The group again tasked manning agents, shipping, fishing and offshore companies to put up all necessary measures that will guarantee the safety and mental well-being of on-board crews as they continue to work for the survival of the Nigeria’s economy.
Yousuuo maintained that President Muhammadu Buhari additional two weeks stay at home directives shows that seafarers have been denied the opportunity of being with their family and love ones, during the lockdown where crew change is a big issue, which has made them to remain on-board beyond the normal period.
However, in a statement he issued, Yousuuo noted that crews should be appreciated in any capacity the management could, adding that motivation is a key word for efficiency and productivity.
He further appealed to officers on-board to adhere strictly to all the necessary preventive measures as directed by World Health Organisation (WHO) and Nigeria’s health experts in a bid to avoid being infected.
“The management of all seafarers’ employers should ensure proper care and protection of our Officers who as a result of this Covid -19 pandemic has been denied the opportunity of being with their family and love ones, most especially at the trying time where crew change is a big issue which has made them to remain on-board beyond the normal period.
“It behoves on them to ensure that there are means for on-board crews to communicate with their families and friends.
“I appeal to the management of shipping companies to put up all necessary measures that will guarantee the safety and mental well-being of on-board crews as they continue to work for the survival of their company as well as the general economy,” he said.
Meanwhile, the NIMASA Director-General, Dr. Bashir Jamoh recently extended the validity of Statutory and Trading certificates for all Nigerian Registered vessels.
The extension included Standards of Training, Certification and Watchkeeping (STCW) certificates for seafarers.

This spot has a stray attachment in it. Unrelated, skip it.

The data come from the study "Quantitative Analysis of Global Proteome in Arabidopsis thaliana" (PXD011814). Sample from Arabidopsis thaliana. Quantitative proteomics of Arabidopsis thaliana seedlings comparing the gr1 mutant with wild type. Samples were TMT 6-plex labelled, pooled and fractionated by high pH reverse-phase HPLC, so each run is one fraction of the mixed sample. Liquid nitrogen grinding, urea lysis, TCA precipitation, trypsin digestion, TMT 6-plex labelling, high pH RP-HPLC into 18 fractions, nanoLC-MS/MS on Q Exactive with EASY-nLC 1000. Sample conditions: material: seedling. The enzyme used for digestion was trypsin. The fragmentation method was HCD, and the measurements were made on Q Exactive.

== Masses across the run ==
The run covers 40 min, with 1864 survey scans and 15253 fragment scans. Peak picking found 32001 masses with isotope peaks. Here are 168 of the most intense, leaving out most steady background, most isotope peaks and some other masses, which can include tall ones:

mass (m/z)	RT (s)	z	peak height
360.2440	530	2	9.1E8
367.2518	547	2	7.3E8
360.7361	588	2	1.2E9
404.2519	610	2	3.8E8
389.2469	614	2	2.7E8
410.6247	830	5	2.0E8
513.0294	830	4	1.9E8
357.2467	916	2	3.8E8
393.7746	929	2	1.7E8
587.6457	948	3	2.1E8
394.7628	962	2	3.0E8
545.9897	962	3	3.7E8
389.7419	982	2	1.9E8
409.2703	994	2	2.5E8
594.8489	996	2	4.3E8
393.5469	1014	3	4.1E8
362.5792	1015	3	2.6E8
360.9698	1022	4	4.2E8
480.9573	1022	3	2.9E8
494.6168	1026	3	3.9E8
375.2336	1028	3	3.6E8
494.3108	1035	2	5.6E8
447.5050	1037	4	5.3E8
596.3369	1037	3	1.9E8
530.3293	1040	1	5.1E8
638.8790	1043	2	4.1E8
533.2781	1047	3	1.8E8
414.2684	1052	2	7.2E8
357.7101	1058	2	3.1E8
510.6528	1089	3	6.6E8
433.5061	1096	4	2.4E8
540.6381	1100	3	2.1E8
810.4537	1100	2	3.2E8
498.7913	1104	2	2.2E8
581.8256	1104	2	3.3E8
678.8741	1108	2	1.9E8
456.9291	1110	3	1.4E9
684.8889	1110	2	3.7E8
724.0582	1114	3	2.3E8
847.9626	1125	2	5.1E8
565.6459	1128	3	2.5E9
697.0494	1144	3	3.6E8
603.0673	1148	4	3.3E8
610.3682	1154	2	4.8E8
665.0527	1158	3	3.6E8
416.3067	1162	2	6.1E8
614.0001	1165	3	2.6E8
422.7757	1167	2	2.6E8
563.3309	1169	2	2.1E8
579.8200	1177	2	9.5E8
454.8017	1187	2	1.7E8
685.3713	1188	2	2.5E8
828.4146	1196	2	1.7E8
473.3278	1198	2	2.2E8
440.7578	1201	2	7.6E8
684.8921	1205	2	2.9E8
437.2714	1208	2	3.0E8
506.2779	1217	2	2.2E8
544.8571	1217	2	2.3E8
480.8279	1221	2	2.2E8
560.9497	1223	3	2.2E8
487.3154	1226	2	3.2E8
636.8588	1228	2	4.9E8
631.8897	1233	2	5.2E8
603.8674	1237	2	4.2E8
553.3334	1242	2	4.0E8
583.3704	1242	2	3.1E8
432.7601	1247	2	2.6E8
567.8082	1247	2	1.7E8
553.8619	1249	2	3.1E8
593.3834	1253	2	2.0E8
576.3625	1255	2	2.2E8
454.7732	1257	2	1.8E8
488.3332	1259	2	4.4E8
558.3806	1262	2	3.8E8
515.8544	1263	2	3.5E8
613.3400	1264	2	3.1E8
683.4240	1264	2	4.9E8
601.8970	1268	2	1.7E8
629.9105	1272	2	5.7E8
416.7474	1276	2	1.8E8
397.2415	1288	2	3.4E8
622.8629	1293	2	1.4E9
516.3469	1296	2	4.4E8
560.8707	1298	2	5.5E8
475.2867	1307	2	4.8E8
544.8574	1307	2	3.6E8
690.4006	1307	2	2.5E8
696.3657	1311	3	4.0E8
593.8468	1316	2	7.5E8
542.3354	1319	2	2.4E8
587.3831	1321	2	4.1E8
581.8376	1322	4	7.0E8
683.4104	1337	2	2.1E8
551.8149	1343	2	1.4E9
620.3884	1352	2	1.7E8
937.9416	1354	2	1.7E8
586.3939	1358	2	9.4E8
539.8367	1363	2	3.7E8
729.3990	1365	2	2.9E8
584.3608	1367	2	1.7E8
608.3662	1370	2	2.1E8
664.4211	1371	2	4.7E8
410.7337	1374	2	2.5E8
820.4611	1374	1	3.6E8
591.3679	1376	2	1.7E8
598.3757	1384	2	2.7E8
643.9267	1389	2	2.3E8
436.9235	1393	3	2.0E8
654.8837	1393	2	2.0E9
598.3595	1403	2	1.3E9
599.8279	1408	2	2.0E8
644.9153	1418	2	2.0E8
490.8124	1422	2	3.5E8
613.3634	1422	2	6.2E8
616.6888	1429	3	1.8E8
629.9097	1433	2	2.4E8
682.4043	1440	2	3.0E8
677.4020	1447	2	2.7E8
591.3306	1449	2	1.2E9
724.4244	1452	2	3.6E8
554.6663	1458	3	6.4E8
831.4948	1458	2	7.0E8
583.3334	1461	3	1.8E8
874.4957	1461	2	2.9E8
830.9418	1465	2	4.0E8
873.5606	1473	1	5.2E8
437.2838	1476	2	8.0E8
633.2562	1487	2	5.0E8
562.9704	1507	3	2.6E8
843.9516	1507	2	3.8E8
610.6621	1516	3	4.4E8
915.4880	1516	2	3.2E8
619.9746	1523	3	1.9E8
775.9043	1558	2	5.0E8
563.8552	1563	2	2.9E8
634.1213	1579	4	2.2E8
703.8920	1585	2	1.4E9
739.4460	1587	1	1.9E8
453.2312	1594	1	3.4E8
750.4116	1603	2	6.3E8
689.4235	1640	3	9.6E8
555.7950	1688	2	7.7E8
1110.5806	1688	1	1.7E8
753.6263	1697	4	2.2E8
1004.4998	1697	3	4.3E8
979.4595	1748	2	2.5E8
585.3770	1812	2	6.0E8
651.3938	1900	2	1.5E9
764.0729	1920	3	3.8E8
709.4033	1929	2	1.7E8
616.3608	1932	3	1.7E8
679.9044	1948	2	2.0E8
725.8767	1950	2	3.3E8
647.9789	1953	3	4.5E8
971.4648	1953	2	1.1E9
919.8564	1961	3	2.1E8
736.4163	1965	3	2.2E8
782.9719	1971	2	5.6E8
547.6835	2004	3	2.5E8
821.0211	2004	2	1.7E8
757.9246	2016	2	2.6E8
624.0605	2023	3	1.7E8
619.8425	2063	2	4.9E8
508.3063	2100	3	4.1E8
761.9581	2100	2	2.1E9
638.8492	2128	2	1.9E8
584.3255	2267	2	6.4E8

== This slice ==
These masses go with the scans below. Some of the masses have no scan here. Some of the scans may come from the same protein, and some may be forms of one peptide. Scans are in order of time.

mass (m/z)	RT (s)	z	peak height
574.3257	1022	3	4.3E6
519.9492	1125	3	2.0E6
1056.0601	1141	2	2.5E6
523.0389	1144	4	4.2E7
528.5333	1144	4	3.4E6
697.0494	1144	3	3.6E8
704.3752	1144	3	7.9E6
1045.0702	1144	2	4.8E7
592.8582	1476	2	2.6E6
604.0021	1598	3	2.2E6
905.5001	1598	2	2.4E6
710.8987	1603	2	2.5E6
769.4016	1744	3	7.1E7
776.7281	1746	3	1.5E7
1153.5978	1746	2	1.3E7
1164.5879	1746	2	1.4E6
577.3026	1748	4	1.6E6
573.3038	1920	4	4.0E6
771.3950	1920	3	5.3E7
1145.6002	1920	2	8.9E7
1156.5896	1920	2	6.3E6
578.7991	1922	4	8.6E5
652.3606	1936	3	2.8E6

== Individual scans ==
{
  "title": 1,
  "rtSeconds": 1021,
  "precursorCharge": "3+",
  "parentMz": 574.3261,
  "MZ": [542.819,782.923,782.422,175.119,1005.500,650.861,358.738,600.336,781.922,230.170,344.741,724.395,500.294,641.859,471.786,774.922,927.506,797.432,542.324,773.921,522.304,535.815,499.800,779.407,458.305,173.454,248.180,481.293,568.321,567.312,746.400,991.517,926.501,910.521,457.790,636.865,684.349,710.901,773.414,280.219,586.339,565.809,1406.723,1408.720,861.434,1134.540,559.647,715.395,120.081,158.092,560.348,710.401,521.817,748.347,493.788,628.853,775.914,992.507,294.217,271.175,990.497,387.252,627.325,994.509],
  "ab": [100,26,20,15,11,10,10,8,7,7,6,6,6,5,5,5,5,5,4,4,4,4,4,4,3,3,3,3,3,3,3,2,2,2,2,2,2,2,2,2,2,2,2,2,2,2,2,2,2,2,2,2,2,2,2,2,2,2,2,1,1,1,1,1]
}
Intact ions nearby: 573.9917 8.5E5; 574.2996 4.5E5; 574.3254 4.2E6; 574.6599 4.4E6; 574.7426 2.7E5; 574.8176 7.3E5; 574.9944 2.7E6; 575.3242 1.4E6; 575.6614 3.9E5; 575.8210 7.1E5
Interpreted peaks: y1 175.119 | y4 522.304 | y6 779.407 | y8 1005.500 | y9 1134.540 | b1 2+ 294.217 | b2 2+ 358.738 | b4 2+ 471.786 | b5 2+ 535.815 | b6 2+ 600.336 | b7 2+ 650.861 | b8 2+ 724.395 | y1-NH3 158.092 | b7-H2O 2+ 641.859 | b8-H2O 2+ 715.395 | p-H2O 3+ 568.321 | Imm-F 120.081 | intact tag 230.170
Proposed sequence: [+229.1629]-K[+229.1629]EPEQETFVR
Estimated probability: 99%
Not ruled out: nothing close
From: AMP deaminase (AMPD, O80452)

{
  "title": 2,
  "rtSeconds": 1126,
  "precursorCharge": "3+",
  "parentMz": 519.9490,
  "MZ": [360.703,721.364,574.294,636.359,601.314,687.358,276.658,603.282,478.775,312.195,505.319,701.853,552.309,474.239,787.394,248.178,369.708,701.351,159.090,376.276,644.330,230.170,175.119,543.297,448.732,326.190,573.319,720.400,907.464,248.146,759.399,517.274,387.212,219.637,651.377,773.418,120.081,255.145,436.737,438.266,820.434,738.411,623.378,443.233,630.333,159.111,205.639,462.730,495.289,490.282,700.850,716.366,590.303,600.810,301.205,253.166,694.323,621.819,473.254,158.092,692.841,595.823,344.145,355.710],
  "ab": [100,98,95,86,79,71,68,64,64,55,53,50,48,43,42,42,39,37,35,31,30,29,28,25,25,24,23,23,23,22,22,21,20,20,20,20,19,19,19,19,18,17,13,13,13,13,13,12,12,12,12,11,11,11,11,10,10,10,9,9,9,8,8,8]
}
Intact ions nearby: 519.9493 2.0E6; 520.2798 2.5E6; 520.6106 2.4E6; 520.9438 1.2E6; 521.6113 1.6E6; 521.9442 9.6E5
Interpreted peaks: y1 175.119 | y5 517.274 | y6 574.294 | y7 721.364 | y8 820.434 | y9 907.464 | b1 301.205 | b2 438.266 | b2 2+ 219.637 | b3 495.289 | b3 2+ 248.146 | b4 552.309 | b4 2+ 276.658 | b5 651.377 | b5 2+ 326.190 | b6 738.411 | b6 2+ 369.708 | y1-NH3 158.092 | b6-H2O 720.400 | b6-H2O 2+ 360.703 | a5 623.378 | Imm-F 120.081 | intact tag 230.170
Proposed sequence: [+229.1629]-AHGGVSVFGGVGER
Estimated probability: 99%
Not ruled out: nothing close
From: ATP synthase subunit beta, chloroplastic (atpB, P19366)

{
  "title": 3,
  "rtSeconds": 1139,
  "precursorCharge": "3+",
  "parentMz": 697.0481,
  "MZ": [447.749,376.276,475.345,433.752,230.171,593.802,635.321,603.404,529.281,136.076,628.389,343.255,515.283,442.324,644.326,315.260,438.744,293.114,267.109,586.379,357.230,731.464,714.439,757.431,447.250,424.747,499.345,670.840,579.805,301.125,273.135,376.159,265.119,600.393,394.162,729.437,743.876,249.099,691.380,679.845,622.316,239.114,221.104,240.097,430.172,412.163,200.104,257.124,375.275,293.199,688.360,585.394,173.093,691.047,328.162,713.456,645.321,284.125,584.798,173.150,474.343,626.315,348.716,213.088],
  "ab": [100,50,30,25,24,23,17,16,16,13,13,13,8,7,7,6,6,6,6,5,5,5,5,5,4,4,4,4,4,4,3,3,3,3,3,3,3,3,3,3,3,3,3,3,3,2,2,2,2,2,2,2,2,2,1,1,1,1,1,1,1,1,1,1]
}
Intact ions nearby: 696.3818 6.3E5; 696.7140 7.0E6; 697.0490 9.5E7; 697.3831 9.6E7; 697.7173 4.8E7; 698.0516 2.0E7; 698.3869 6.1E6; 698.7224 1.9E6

Jamoh explained that NIMASA is committed to implementing its obligations during the Covid-19 pandemic period.
He said it was necessary to ensure uninterrupted shipping, despite the pandemic, stressing that shipping is one of the major ways of moving medical aid across the globe.
“Our determination to ensure that shipping continues during this trying time remains unwavering and this is why we have continued to come up with measures to keep the global shipping chain moving in line with the recommendations of the International Maritime Organisation (IMO),” he said.
Jamoh had declared that NIMASA was in the know of the difficulties seafarers would be facing and the need to keep them in job even beyond the pandemic.
He stated that the aforementioned heralded the agency’s publication of a notice to extend their certificates and other statutory certificates that would ensure uninterrupted shipping.
“One of our major priorities is to keep our seafarers in job while not jeopardising their safety in terms of contracting the deadly virus.
“We have, therefore, come up with a notice that would extend the validity of their certificates, for those of them that might be expiring soon.
“We have also issued guidelines that would regulate crew change during this pandemic,” Jamoh said.
He further posited that the guidelines issued by the International Maritime Organisation (IMO’s) on the certification of seafarers and fishing vessel personnel have prompted the NIMASA to extend the validity of relevant certificates, such as; STCW, Mandatory and Safety certificates and Certificates of medical fitness.
Other guidelines includes; the Statutory and Trading Certificates related to SOLAS ’74 as amended, MARPOL 73/78 as amended, Certificates of Ship Registry, National requirements for Power Driven Small Crafts (PDSC), and MLC, 2006, as amended.
Moreover, Jamoh believed the extension will apply to all Nigerian flagged vessels and seafarers sailing on-board Nigerian flagged vessels, as well as seafarers with Nigerian Certificate of Competency who are sailing on foreign flagships.
The question of implementation of the promises for provision of palliatives made to seafarers still remains a mirage given the abject neglect this vital workforce in the maritime industry is being subjected to.